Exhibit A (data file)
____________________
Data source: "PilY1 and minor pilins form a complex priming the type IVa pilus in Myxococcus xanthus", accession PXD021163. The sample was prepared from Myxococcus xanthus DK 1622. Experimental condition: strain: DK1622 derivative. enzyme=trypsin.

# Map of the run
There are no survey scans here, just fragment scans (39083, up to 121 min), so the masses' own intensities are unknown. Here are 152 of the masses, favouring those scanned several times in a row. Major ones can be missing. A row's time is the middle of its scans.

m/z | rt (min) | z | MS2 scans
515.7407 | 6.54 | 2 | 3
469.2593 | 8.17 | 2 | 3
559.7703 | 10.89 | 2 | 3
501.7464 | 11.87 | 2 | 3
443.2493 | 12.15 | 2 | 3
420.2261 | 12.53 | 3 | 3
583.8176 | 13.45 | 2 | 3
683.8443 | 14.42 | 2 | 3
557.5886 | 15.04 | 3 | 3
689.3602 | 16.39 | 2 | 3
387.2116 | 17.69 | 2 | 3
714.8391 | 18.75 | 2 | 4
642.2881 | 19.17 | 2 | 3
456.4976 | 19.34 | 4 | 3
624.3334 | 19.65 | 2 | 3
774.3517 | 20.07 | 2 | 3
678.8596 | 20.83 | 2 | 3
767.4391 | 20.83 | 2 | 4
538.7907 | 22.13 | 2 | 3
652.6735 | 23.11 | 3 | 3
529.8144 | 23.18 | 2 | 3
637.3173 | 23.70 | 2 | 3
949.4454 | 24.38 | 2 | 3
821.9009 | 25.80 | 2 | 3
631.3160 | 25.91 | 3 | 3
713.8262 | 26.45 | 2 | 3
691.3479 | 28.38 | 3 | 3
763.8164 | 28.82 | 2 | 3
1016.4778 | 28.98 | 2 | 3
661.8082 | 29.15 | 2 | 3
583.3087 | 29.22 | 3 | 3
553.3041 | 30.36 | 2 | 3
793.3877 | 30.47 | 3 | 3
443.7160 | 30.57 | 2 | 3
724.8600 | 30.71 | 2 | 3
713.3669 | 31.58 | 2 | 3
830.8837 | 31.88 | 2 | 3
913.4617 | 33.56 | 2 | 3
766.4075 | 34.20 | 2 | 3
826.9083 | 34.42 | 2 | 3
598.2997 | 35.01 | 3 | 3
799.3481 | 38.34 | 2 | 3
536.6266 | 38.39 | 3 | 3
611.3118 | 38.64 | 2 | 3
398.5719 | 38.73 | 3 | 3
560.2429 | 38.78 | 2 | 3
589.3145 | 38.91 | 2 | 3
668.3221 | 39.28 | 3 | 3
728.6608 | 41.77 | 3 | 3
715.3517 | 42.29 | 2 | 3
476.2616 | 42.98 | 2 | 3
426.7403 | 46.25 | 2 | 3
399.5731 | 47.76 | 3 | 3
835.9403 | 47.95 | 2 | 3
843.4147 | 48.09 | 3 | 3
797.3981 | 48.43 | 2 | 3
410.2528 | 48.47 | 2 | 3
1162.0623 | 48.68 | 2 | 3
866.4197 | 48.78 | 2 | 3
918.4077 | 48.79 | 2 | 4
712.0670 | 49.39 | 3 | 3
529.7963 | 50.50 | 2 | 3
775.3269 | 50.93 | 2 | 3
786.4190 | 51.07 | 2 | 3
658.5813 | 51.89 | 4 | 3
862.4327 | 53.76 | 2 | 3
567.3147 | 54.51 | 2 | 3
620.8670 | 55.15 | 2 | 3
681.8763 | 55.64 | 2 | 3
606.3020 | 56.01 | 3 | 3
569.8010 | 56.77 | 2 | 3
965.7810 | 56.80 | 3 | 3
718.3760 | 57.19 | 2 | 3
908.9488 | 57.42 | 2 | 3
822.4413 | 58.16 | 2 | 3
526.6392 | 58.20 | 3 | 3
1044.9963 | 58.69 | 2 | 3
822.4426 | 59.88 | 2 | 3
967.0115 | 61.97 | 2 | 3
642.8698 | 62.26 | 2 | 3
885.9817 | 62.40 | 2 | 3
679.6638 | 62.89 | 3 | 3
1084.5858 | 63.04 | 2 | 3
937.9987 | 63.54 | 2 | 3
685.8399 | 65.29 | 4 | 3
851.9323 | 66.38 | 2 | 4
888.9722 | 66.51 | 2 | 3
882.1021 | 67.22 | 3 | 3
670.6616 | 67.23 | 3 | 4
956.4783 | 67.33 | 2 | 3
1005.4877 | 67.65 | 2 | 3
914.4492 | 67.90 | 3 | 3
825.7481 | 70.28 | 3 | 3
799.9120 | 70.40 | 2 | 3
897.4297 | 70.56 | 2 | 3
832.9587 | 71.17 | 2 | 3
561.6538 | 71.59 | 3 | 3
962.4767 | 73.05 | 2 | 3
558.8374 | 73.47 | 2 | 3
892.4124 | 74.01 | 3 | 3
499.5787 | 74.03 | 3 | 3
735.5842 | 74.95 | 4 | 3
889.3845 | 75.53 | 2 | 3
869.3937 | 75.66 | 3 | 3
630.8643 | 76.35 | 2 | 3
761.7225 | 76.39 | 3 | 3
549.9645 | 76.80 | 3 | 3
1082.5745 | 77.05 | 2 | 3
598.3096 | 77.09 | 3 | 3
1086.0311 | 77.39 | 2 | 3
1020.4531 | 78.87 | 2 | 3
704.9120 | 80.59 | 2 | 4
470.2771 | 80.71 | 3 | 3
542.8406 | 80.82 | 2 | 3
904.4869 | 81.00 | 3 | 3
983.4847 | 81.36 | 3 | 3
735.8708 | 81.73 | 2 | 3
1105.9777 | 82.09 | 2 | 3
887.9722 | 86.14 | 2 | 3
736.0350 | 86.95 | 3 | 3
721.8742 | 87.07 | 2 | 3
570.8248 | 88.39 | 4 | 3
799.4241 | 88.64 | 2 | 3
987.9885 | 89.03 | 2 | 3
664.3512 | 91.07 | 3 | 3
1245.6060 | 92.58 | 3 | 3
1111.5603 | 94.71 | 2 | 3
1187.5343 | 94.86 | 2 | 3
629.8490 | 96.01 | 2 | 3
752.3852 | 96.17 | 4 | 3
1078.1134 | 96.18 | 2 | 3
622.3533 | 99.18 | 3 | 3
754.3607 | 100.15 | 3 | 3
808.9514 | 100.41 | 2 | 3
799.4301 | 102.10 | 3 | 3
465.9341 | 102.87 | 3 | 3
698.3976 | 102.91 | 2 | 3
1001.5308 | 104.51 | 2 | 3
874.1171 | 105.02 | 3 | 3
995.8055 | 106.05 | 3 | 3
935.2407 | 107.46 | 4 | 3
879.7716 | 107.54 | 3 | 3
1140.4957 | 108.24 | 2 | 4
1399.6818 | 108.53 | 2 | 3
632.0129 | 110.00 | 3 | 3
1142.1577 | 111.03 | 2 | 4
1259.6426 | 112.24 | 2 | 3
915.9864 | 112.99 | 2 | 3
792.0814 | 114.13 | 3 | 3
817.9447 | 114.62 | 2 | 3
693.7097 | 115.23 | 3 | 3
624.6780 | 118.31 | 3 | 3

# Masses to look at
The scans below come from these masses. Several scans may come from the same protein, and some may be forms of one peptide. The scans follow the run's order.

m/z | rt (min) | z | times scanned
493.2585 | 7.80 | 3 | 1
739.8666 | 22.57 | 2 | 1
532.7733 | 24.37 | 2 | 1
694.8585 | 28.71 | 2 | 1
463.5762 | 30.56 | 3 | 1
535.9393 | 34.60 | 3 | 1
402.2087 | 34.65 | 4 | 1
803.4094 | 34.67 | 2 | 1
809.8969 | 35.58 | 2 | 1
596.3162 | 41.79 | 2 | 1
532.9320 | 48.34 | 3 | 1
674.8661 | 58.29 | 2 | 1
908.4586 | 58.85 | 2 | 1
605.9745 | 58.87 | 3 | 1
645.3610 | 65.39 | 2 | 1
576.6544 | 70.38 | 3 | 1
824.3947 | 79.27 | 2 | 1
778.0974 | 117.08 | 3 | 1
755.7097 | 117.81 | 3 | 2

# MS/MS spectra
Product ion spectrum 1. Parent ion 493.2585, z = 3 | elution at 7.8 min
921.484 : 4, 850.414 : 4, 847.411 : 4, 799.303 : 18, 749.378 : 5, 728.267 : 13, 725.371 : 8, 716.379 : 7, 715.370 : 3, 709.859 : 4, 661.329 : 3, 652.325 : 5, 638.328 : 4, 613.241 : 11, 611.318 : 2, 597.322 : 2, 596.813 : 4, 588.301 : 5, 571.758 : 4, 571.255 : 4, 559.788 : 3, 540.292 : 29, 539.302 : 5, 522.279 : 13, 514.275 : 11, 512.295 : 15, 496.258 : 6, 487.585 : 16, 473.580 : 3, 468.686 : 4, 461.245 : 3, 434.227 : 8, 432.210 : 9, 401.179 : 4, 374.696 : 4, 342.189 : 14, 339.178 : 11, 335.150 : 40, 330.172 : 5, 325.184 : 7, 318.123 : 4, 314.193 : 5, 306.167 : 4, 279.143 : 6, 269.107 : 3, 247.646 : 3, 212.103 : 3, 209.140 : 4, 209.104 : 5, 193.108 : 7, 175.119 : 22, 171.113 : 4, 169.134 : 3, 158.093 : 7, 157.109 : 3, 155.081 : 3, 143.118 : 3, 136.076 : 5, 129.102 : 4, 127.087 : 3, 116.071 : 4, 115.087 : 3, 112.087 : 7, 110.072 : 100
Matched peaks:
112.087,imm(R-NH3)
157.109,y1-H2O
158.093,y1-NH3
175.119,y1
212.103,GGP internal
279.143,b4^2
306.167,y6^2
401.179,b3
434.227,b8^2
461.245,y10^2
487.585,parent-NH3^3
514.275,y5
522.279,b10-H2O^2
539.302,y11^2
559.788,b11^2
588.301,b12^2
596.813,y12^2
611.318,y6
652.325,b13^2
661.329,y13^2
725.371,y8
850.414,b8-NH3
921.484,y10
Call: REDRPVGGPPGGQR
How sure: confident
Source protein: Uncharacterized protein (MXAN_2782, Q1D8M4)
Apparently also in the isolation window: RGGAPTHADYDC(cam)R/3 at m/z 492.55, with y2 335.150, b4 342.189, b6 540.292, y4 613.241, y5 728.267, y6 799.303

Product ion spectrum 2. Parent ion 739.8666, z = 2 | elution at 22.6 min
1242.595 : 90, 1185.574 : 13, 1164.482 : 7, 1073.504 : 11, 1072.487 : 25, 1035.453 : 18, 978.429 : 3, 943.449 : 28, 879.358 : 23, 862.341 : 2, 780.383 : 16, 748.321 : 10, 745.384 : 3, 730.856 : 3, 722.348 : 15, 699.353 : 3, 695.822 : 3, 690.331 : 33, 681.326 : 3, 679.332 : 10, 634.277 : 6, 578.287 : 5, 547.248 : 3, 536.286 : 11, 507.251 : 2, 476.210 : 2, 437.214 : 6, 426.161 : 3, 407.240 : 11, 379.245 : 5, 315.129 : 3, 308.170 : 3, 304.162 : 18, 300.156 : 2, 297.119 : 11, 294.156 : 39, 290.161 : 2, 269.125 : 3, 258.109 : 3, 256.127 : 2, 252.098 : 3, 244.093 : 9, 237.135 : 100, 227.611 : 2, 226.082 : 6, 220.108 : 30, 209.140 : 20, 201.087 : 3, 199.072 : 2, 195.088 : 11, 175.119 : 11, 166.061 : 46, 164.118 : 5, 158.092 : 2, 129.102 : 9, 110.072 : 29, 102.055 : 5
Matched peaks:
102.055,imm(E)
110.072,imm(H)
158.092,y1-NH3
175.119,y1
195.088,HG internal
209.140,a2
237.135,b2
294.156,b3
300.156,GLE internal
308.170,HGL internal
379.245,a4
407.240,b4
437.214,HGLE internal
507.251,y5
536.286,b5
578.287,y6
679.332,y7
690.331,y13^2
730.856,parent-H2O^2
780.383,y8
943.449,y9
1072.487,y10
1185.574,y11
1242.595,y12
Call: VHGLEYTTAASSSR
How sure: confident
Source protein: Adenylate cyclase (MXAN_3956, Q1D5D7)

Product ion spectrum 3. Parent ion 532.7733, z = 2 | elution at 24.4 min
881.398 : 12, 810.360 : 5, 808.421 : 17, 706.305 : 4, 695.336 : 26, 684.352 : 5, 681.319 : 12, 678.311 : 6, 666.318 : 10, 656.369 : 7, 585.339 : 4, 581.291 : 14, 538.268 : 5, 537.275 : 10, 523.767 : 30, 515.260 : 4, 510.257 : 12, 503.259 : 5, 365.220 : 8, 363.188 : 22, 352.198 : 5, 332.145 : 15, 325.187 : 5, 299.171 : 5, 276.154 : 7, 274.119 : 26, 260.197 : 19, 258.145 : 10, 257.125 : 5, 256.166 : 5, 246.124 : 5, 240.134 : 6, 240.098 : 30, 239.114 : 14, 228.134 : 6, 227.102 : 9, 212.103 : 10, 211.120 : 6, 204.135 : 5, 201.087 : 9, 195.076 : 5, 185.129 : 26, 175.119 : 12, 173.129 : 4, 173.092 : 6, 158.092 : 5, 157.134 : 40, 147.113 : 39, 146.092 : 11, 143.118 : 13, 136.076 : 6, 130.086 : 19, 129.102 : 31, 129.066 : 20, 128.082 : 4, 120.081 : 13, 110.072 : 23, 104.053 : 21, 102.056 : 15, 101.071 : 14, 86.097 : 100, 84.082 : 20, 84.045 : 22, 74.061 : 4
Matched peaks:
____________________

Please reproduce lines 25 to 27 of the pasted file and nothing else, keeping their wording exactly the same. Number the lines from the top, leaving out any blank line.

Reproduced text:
529.8144 | 23.18 | 2 | 3
637.3173 | 23.70 | 2 | 3
949.4454 | 24.38 | 2 | 3